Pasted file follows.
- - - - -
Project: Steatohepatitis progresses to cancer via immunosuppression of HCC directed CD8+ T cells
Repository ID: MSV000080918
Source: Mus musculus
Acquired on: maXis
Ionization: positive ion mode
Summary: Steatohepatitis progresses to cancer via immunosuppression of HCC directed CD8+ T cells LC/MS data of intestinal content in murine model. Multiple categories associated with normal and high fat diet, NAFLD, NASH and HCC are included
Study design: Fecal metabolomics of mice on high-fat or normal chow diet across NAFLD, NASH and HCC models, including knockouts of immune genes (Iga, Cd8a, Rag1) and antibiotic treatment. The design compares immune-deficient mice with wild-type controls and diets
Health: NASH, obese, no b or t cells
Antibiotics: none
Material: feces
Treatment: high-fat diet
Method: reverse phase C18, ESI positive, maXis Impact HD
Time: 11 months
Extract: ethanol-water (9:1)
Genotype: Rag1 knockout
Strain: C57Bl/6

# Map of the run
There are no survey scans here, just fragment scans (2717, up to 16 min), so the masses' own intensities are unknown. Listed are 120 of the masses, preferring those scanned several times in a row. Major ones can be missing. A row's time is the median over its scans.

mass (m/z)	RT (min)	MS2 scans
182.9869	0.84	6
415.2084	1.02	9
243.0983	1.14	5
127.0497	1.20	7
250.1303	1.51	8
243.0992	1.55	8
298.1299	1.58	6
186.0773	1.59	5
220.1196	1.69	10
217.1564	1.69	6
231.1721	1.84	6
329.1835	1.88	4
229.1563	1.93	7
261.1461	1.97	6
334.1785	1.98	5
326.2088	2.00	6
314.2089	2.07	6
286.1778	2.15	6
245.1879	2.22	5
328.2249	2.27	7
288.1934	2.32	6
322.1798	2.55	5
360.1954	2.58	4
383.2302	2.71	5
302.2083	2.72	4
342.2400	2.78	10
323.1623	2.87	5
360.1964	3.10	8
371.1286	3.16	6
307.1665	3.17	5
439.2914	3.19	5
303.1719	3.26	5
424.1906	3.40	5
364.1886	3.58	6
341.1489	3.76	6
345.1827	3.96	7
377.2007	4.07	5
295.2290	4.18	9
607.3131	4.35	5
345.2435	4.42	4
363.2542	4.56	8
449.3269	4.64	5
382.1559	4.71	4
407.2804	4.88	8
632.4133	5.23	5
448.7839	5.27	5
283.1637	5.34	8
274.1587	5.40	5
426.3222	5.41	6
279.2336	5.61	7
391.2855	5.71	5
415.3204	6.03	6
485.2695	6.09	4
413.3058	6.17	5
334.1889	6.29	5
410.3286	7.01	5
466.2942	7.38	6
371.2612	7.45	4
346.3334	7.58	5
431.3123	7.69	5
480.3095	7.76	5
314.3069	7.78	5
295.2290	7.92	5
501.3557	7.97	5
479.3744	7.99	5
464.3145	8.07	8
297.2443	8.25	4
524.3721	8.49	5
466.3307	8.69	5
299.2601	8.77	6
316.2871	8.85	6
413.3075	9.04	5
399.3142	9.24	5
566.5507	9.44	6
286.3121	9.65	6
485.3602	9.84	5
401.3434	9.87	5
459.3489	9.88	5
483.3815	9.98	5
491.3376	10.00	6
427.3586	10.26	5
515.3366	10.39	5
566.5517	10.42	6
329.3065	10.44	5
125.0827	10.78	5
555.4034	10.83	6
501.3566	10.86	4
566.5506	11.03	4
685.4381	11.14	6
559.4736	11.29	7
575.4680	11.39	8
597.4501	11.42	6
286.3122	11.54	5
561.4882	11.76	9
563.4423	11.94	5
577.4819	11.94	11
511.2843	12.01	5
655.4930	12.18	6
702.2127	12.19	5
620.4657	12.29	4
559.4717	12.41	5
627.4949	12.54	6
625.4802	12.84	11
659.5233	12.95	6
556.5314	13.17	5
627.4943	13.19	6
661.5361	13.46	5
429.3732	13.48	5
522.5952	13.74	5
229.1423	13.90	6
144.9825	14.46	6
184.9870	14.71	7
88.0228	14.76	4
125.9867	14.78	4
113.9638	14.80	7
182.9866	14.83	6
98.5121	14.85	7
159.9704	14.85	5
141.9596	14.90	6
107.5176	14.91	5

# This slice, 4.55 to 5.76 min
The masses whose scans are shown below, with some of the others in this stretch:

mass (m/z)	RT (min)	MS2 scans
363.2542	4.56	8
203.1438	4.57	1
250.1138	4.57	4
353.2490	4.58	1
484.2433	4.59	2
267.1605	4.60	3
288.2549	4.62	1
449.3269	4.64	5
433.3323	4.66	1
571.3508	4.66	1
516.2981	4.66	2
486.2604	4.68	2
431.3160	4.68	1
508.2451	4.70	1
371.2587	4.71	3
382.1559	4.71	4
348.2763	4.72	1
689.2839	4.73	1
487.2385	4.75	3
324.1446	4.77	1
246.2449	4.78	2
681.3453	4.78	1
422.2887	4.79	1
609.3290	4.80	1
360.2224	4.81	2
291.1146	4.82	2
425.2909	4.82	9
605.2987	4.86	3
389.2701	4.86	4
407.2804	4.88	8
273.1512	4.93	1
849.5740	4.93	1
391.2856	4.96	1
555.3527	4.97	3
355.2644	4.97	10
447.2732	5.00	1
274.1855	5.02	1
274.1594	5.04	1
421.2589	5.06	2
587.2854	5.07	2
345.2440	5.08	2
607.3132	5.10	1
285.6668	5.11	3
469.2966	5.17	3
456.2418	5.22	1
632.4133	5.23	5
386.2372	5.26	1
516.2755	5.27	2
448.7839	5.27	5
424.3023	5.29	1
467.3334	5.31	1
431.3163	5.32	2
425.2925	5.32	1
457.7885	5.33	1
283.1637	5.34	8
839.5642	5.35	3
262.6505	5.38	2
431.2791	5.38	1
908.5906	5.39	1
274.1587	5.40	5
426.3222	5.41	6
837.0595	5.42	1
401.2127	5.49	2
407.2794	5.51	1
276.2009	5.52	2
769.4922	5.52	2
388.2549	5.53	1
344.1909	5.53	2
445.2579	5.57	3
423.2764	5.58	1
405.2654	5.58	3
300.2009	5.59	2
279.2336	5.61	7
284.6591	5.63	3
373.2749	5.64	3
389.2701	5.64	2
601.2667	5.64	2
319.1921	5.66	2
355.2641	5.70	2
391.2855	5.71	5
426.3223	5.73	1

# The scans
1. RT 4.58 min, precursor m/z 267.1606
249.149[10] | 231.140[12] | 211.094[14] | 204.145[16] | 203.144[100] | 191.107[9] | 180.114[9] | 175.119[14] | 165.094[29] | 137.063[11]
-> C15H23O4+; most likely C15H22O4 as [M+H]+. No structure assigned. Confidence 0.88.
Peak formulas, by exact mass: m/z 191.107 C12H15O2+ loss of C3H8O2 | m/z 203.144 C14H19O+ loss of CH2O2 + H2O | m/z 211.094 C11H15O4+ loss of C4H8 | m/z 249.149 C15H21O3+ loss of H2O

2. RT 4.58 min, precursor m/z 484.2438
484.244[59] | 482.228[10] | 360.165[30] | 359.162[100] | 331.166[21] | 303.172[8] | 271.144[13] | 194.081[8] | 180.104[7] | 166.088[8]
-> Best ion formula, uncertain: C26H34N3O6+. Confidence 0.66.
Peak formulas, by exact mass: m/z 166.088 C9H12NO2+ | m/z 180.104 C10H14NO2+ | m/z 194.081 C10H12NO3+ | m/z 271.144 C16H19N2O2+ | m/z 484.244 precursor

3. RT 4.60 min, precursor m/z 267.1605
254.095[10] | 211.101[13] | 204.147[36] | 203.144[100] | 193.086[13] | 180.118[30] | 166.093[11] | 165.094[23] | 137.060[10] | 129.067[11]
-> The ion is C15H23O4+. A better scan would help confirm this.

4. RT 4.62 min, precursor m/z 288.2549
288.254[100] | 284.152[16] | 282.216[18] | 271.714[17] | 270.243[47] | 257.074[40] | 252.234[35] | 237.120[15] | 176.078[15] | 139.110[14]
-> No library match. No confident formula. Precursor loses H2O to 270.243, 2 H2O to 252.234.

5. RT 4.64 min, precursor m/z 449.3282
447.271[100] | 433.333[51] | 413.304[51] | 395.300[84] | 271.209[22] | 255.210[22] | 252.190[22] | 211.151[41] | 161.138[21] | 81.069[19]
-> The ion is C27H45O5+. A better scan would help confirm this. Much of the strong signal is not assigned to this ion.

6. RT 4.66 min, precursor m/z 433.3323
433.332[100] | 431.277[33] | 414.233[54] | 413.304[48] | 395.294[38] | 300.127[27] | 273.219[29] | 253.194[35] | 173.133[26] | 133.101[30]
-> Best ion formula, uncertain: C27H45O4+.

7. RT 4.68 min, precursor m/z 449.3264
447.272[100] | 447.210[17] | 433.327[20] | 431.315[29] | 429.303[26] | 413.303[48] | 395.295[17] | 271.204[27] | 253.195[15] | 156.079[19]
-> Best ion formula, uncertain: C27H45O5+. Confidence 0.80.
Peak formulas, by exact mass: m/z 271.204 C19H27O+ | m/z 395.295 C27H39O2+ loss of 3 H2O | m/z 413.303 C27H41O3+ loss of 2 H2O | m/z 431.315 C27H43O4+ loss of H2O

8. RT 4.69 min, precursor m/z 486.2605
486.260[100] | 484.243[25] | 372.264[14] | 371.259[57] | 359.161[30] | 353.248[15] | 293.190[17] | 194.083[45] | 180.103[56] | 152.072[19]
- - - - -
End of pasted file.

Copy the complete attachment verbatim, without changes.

Project: Steatohepatitis progresses to cancer via immunosuppression of HCC directed CD8+ T cells
Repository ID: MSV000080918
Source: Mus musculus
Acquired on: maXis
Ionization: positive ion mode
Summary: Steatohepatitis progresses to cancer via immunosuppression of HCC directed CD8+ T cells LC/MS data of intestinal content in murine model. Multiple categories associated with normal and high fat diet, NAFLD, NASH and HCC are included
Study design: Fecal metabolomics of mice on high-fat or normal chow diet across NAFLD, NASH and HCC models, including knockouts of immune genes (Iga, Cd8a, Rag1) and antibiotic treatment. The design compares immune-deficient mice with wild-type controls and diets
Health: NASH, obese, no b or t cells
Antibiotics: none
Material: feces
Treatment: high-fat diet
Method: reverse phase C18, ESI positive, maXis Impact HD
Time: 11 months
Extract: ethanol-water (9:1)
Genotype: Rag1 knockout
Strain: C57Bl/6

# Map of the run
There are no survey scans here, just fragment scans (2717, up to 16 min), so the masses' own intensities are unknown. Listed are 120 of the masses, preferring those scanned several times in a row. Major ones can be missing. A row's time is the median over its scans.

mass (m/z)	RT (min)	MS2 scans
182.9869	0.84	6
415.2084	1.02	9
243.0983	1.14	5
127.0497	1.20	7
250.1303	1.51	8
243.0992	1.55	8
298.1299	1.58	6
186.0773	1.59	5
220.1196	1.69	10
217.1564	1.69	6
231.1721	1.84	6
329.1835	1.88	4
229.1563	1.93	7
261.1461	1.97	6
334.1785	1.98	5
326.2088	2.00	6
314.2089	2.07	6
286.1778	2.15	6
245.1879	2.22	5
328.2249	2.27	7
288.1934	2.32	6
322.1798	2.55	5
360.1954	2.58	4
383.2302	2.71	5
302.2083	2.72	4
342.2400	2.78	10
323.1623	2.87	5
360.1964	3.10	8
371.1286	3.16	6
307.1665	3.17	5
439.2914	3.19	5
303.1719	3.26	5
424.1906	3.40	5
364.1886	3.58	6
341.1489	3.76	6
345.1827	3.96	7
377.2007	4.07	5
295.2290	4.18	9
607.3131	4.35	5
345.2435	4.42	4
363.2542	4.56	8
449.3269	4.64	5
382.1559	4.71	4
407.2804	4.88	8
632.4133	5.23	5
448.7839	5.27	5
283.1637	5.34	8
274.1587	5.40	5
426.3222	5.41	6
279.2336	5.61	7
391.2855	5.71	5
415.3204	6.03	6
485.2695	6.09	4
413.3058	6.17	5
334.1889	6.29	5
410.3286	7.01	5
466.2942	7.38	6
371.2612	7.45	4
346.3334	7.58	5
431.3123	7.69	5
480.3095	7.76	5
314.3069	7.78	5
295.2290	7.92	5
501.3557	7.97	5
479.3744	7.99	5
464.3145	8.07	8
297.2443	8.25	4
524.3721	8.49	5
466.3307	8.69	5
299.2601	8.77	6
316.2871	8.85	6
413.3075	9.04	5
399.3142	9.24	5
566.5507	9.44	6
286.3121	9.65	6
485.3602	9.84	5
401.3434	9.87	5
459.3489	9.88	5
483.3815	9.98	5
491.3376	10.00	6
427.3586	10.26	5
515.3366	10.39	5
566.5517	10.42	6
329.3065	10.44	5
125.0827	10.78	5
555.4034	10.83	6
501.3566	10.86	4
566.5506	11.03	4
685.4381	11.14	6
559.4736	11.29	7
575.4680	11.39	8
597.4501	11.42	6
286.3122	11.54	5
561.4882	11.76	9
563.4423	11.94	5
577.4819	11.94	11
511.2843	12.01	5
655.4930	12.18	6
702.2127	12.19	5
620.4657	12.29	4
559.4717	12.41	5
627.4949	12.54	6
625.4802	12.84	11
659.5233	12.95	6
556.5314	13.17	5
627.4943	13.19	6
661.5361	13.46	5
429.3732	13.48	5
522.5952	13.74	5
229.1423	13.90	6
144.9825	14.46	6
184.9870	14.71	7
88.0228	14.76	4
125.9867	14.78	4
113.9638	14.80	7
182.9866	14.83	6
98.5121	14.85	7
159.9704	14.85	5
141.9596	14.90	6
107.5176	14.91	5

# This slice, 4.55 to 5.76 min
The masses whose scans are shown below, with some of the others in this stretch:

mass (m/z)	RT (min)	MS2 scans
363.2542	4.56	8
203.1438	4.57	1
250.1138	4.57	4
353.2490	4.58	1
484.2433	4.59	2
267.1605	4.60	3
288.2549	4.62	1
449.3269	4.64	5
433.3323	4.66	1
571.3508	4.66	1
516.2981	4.66	2
486.2604	4.68	2
431.3160	4.68	1
508.2451	4.70	1
371.2587	4.71	3
382.1559	4.71	4
348.2763	4.72	1
689.2839	4.73	1
487.2385	4.75	3
324.1446	4.77	1
246.2449	4.78	2
681.3453	4.78	1
422.2887	4.79	1
609.3290	4.80	1
360.2224	4.81	2
291.1146	4.82	2
425.2909	4.82	9
605.2987	4.86	3
389.2701	4.86	4
407.2804	4.88	8
273.1512	4.93	1
849.5740	4.93	1
391.2856	4.96	1
555.3527	4.97	3
355.2644	4.97	10
447.2732	5.00	1
274.1855	5.02	1
274.1594	5.04	1
421.2589	5.06	2
587.2854	5.07	2
345.2440	5.08	2
607.3132	5.10	1
285.6668	5.11	3
469.2966	5.17	3
456.2418	5.22	1
632.4133	5.23	5
386.2372	5.26	1
516.2755	5.27	2
448.7839	5.27	5
424.3023	5.29	1
467.3334	5.31	1
431.3163	5.32	2
425.2925	5.32	1
457.7885	5.33	1
283.1637	5.34	8
839.5642	5.35	3
262.6505	5.38	2
431.2791	5.38	1
908.5906	5.39	1
274.1587	5.40	5
426.3222	5.41	6
837.0595	5.42	1
401.2127	5.49	2
407.2794	5.51	1
276.2009	5.52	2
769.4922	5.52	2
388.2549	5.53	1
344.1909	5.53	2
445.2579	5.57	3
423.2764	5.58	1
405.2654	5.58	3
300.2009	5.59	2
279.2336	5.61	7
284.6591	5.63	3
373.2749	5.64	3
389.2701	5.64	2
601.2667	5.64	2
319.1921	5.66	2
355.2641	5.70	2
391.2855	5.71	5
426.3223	5.73	1

# The scans
1. RT 4.58 min, precursor m/z 267.1606
249.149[10] | 231.140[12] | 211.094[14] | 204.145[16] | 203.144[100] | 191.107[9] | 180.114[9] | 175.119[14] | 165.094[29] | 137.063[11]
-> C15H23O4+; most likely C15H22O4 as [M+H]+. No structure assigned. Confidence 0.88.
Peak formulas, by exact mass: m/z 191.107 C12H15O2+ loss of C3H8O2 | m/z 203.144 C14H19O+ loss of CH2O2 + H2O | m/z 211.094 C11H15O4+ loss of C4H8 | m/z 249.149 C15H21O3+ loss of H2O

2. RT 4.58 min, precursor m/z 484.2438
484.244[59] | 482.228[10] | 360.165[30] | 359.162[100] | 331.166[21] | 303.172[8] | 271.144[13] | 194.081[8] | 180.104[7] | 166.088[8]
-> Best ion formula, uncertain: C26H34N3O6+. Confidence 0.66.
Peak formulas, by exact mass: m/z 166.088 C9H12NO2+ | m/z 180.104 C10H14NO2+ | m/z 194.081 C10H12NO3+ | m/z 271.144 C16H19N2O2+ | m/z 484.244 precursor

3. RT 4.60 min, precursor m/z 267.1605
254.095[10] | 211.101[13] | 204.147[36] | 203.144[100] | 193.086[13] | 180.118[30] | 166.093[11] | 165.094[23] | 137.060[10] | 129.067[11]
-> The ion is C15H23O4+. A better scan would help confirm this.

4. RT 4.62 min, precursor m/z 288.2549
288.254[100] | 284.152[16] | 282.216[18] | 271.714[17] | 270.243[47] | 257.074[40] | 252.234[35] | 237.120[15] | 176.078[15] | 139.110[14]
-> No library match. No confident formula. Precursor loses H2O to 270.243, 2 H2O to 252.234.

5. RT 4.64 min, precursor m/z 449.3282
447.271[100] | 433.333[51] | 413.304[51] | 395.300[84] | 271.209[22] | 255.210[22] | 252.190[22] | 211.151[41] | 161.138[21] | 81.069[19]
-> The ion is C27H45O5+. A better scan would help confirm this. Much of the strong signal is not assigned to this ion.

6. RT 4.66 min, precursor m/z 433.3323
433.332[100] | 431.277[33] | 414.233[54] | 413.304[48] | 395.294[38] | 300.127[27] | 273.219[29] | 253.194[35] | 173.133[26] | 133.101[30]
-> Best ion formula, uncertain: C27H45O4+.

7. RT 4.68 min, precursor m/z 449.3264
447.272[100] | 447.210[17] | 433.327[20] | 431.315[29] | 429.303[26] | 413.303[48] | 395.295[17] | 271.204[27] | 253.195[15] | 156.079[19]
-> Best ion formula, uncertain: C27H45O5+. Confidence 0.80.
Peak formulas, by exact mass: m/z 271.204 C19H27O+ | m/z 395.295 C27H39O2+ loss of 3 H2O | m/z 413.303 C27H41O3+ loss of 2 H2O | m/z 431.315 C27H43O4+ loss of H2O

8. RT 4.69 min, precursor m/z 486.2605
486.260[100] | 484.243[25] | 372.264[14] | 371.259[57] | 359.161[30] | 353.248[15] | 293.190[17] | 194.083[45] | 180.103[56] | 152.072[19]